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Fri Apr 25 10:14:01 SAST 2014

LJ and Caster try to find form

DAVID ISAACSON | 07 June, 2012 10:260 Comments
The Yellow Pages Interclub competition
LJ van Zyl during the Yellow Pages Interclub competition at Tuks Stadium on April 05, 2012 in Pretoria, South Africa
Image by: Lee Warren / Gallo Images

LJ VAN Zyl says he is struggling with an injury niggle but he is vowing to return to his best for the London Olympics next month.

Van Zyl, the 400m hurdles bronze medallist at last year’s world championships, has withdrawn from tonight’s (Thursday night’s) Diamond League meet in Oslo.

“There has been some speculation as to my physical preparation leading up to the London Olympic Games and I would like to assure the South African public and sponsors on some of the facts,” said Van Zyl, who has struggled to break 50 seconds this season after cracking a 47.66s personal best last year.

“I pulled out of Oslo due to a lingering knee irritation. My coach Hennie Kotze has restructured my competition planning and training program to allow myself time to rest for a few days and we will resume training on Monday...

“If everything goes according to plan, I will attempt to defend my African title at the African Championships in Benin from June 27-30.

“We are confident that all measures are in place for a successful build up to London Games.”

Van Zyl is one of SA’s key medal hopes, having also won silver as part of the 4x400m relay team at the world championships.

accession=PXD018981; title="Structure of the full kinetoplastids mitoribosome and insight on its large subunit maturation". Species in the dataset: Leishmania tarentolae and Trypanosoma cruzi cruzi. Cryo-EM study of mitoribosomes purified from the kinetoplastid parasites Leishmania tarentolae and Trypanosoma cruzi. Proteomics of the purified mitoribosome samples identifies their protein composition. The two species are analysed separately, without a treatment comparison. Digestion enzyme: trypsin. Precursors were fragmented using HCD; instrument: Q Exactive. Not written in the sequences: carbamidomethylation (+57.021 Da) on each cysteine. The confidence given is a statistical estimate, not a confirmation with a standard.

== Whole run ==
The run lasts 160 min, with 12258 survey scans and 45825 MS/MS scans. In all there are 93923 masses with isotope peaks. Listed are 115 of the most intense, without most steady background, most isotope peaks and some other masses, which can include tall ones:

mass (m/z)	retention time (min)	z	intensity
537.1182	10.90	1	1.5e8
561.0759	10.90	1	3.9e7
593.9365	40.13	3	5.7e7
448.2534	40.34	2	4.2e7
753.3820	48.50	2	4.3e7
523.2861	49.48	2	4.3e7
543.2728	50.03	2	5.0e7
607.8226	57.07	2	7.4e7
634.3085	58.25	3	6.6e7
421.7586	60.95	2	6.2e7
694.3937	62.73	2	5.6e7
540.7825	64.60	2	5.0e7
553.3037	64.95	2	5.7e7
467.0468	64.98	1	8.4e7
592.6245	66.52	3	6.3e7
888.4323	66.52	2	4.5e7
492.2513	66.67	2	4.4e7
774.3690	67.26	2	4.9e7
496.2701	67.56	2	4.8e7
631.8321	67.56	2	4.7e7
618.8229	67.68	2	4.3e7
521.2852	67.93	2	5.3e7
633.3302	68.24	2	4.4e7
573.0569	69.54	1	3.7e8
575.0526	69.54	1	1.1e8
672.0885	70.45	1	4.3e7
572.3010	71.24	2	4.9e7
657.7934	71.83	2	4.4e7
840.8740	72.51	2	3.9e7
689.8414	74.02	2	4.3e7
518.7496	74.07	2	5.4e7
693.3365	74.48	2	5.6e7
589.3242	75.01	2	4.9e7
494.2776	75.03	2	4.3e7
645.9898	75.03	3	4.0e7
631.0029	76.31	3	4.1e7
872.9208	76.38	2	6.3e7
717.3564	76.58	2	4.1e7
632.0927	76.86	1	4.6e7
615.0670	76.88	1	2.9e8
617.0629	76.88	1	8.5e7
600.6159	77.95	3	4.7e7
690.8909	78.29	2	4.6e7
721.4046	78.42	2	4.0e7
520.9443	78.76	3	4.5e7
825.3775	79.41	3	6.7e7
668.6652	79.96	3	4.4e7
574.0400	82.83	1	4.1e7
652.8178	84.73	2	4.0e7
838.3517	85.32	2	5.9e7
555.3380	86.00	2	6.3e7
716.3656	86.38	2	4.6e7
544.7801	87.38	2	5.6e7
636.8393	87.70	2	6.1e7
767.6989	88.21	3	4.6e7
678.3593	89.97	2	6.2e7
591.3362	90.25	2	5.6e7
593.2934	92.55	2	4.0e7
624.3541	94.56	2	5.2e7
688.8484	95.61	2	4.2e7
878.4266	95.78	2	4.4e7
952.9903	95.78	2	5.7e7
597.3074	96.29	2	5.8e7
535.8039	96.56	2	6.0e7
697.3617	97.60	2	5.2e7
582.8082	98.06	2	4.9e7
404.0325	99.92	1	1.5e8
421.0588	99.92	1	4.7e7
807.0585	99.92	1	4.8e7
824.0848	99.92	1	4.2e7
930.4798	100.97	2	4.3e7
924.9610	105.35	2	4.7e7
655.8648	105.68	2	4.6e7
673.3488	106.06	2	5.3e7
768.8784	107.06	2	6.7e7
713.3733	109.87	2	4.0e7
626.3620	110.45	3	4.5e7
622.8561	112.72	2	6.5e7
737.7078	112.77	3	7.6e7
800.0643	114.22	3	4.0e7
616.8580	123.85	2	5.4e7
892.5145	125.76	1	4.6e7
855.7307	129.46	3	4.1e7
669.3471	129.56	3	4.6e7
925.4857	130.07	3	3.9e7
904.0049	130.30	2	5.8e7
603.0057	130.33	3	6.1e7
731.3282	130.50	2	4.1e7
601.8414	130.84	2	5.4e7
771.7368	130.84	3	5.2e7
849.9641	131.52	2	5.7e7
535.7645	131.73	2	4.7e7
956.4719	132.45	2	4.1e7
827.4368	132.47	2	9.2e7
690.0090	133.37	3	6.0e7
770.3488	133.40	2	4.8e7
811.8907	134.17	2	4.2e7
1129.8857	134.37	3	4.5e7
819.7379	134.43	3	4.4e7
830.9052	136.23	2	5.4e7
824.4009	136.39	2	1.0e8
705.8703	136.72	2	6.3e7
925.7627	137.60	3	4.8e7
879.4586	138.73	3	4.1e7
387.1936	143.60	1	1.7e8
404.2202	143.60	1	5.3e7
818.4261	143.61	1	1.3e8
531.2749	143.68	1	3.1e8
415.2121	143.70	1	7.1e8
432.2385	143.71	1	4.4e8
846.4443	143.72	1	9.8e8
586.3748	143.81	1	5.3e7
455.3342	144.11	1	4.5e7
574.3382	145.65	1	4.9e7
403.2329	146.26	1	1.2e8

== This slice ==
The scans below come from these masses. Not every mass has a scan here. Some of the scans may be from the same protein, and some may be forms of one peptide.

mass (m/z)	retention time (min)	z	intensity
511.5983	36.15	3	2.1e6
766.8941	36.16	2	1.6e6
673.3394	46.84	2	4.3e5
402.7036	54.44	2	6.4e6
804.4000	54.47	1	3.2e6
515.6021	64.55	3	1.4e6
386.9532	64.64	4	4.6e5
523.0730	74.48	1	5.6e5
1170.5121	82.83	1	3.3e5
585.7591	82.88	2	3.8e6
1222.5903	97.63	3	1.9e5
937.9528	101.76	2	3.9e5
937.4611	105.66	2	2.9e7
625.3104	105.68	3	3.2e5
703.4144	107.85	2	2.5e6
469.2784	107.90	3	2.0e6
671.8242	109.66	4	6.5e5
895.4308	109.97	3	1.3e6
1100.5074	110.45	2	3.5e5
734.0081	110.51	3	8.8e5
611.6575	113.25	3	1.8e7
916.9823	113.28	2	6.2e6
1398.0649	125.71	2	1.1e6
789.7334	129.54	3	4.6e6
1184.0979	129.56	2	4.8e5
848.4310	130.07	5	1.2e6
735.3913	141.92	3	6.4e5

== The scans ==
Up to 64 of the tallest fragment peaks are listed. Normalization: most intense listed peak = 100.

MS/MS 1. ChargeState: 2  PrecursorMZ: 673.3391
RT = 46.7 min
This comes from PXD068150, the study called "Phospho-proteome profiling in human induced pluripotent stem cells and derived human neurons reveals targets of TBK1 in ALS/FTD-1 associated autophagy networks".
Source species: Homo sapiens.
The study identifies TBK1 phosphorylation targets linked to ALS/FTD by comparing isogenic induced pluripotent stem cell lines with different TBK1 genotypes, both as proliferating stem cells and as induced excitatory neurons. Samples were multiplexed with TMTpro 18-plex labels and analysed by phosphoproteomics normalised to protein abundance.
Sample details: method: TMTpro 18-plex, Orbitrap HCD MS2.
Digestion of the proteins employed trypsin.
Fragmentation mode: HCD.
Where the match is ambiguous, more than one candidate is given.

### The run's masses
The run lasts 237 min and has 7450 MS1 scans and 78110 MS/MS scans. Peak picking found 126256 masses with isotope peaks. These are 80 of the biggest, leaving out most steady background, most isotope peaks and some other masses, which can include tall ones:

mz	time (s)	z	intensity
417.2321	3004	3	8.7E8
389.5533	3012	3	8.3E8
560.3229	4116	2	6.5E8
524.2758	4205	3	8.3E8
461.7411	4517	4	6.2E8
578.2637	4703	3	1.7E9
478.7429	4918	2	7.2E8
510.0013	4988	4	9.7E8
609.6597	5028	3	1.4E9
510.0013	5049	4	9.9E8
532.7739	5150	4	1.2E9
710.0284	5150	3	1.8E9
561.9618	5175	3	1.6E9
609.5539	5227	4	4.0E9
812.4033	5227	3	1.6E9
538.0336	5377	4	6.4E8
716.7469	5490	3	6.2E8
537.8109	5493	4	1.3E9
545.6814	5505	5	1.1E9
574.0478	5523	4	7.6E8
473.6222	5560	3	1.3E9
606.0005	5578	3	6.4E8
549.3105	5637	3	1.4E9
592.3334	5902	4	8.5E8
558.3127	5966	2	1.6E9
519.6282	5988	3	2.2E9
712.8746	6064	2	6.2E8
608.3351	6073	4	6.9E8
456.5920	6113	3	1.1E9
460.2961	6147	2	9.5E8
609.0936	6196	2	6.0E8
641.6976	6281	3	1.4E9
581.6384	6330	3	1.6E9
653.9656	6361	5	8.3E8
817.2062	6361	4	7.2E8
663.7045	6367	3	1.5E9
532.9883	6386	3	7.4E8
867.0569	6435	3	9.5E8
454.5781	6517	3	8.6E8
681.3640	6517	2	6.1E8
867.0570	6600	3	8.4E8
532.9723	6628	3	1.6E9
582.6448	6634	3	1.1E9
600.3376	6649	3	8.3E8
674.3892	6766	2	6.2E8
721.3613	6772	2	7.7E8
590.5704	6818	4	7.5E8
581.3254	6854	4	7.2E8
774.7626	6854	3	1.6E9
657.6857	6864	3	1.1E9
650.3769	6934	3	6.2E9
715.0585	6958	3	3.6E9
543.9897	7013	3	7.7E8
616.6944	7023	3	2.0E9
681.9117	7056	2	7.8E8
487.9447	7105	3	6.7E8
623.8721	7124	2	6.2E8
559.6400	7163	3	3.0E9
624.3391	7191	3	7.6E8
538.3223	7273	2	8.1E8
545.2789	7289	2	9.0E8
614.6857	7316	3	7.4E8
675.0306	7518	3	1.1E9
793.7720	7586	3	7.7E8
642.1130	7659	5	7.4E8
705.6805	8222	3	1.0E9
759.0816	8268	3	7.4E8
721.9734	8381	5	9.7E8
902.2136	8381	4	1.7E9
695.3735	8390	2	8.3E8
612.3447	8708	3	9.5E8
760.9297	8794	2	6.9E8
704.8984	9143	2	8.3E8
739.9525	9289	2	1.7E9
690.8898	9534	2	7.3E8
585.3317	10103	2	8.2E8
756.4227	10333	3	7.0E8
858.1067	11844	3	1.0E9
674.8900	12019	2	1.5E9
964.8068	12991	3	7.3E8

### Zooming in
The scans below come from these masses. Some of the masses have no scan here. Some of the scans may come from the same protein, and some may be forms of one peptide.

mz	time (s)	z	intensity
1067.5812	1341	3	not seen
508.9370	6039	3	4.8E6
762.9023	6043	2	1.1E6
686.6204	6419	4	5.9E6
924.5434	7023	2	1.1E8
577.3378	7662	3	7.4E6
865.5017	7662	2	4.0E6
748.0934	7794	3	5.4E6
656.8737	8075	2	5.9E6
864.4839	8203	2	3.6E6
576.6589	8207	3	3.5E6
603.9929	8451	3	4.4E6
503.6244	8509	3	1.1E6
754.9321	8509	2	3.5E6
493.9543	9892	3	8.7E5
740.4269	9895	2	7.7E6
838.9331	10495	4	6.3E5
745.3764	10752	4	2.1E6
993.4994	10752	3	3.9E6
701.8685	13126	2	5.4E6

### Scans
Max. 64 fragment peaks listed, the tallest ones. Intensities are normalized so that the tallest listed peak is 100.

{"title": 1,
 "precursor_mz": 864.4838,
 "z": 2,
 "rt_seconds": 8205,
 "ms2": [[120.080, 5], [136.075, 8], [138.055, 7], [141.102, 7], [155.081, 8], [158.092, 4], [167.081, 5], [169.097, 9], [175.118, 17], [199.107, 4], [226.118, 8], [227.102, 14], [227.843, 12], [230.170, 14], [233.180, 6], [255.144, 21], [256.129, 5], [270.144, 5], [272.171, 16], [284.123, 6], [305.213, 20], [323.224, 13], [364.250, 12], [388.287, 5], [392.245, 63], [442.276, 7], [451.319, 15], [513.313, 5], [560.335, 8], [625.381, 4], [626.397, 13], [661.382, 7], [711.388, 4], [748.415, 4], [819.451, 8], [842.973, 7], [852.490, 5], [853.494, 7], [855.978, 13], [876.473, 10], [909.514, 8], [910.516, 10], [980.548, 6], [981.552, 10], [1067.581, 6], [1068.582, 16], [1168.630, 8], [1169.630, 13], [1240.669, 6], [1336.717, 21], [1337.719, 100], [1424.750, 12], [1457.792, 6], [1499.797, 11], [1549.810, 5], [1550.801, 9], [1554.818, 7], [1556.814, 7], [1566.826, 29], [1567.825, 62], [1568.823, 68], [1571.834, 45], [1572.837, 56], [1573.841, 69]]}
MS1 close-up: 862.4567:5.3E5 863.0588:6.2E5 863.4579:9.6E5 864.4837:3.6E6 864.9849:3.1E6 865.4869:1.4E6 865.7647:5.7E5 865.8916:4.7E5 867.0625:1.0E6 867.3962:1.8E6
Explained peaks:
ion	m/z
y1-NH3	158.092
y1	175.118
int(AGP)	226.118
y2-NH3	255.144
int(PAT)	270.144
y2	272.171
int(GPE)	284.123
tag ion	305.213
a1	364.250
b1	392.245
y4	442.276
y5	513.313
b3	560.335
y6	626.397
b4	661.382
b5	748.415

The Olympic heats for the 400m hurdles are on August 3 with the final three days later.

Caster Semenya, another medallist from the world championships, has also been struggling for form.

Hezekiel Sepeng, the first black South African to win an Olympic medal when he took the 800m silver at the 1996 Atlanta Games, believes she should stop competing and focus on training.

“The good thing is that (she is) not injured like (Mbulaeni) Mulaudzi. (She) must back off from competition and just train.”

Semenya, with a 1min 55.45sec personal best, has not been inside two minutes in Europe. She finished second to reigning Olympic champion Pamela Jelimo in her first big outing, but was then blown away in the next outing.

“Losing too often can affect you psychologically,” warned Sepeng, saying he himself had a mental block when he raced against Wilson Kipketer, the world record-holder at the time.

“If I felt my legs were tired and Wilson was just ahead of me, I would say I will settle for second.

“The 800m is Caster’s territory. But if everybody comes up and beats you they don’t respect you. If they know you’re not in shape and you go in front in a race, they will chase you down.”

Sepeng said when he stepped on to the track ahead of the 800m final at the 1999 world championships in Sevilla, he knew he was going to get a medal. “I knew I had run with everybody in the field and beaten them. You must remember that most of the guys are just trying to get into the final, especially the Europeans. For them it’s a great thing to make a final.

“Not everybody is trying to get a medal — you really have only three or four rivals.”

Sepeng knows what it takes to come back from poor form — he helped a despondent Mulaudzi fight back to win a silver at the 2004 Games in Athens.

Mulaudzi had returned from illness and then endured two poor races in the build-up to the Olympics. “After Zurich he said ‘I want to go home’. I said to him ‘no, you have four weeks before you race. You can do three weeks of hard training and then recover in the last week. You can do it.’”

Hopefully Semenya and Van Zyl can do it too.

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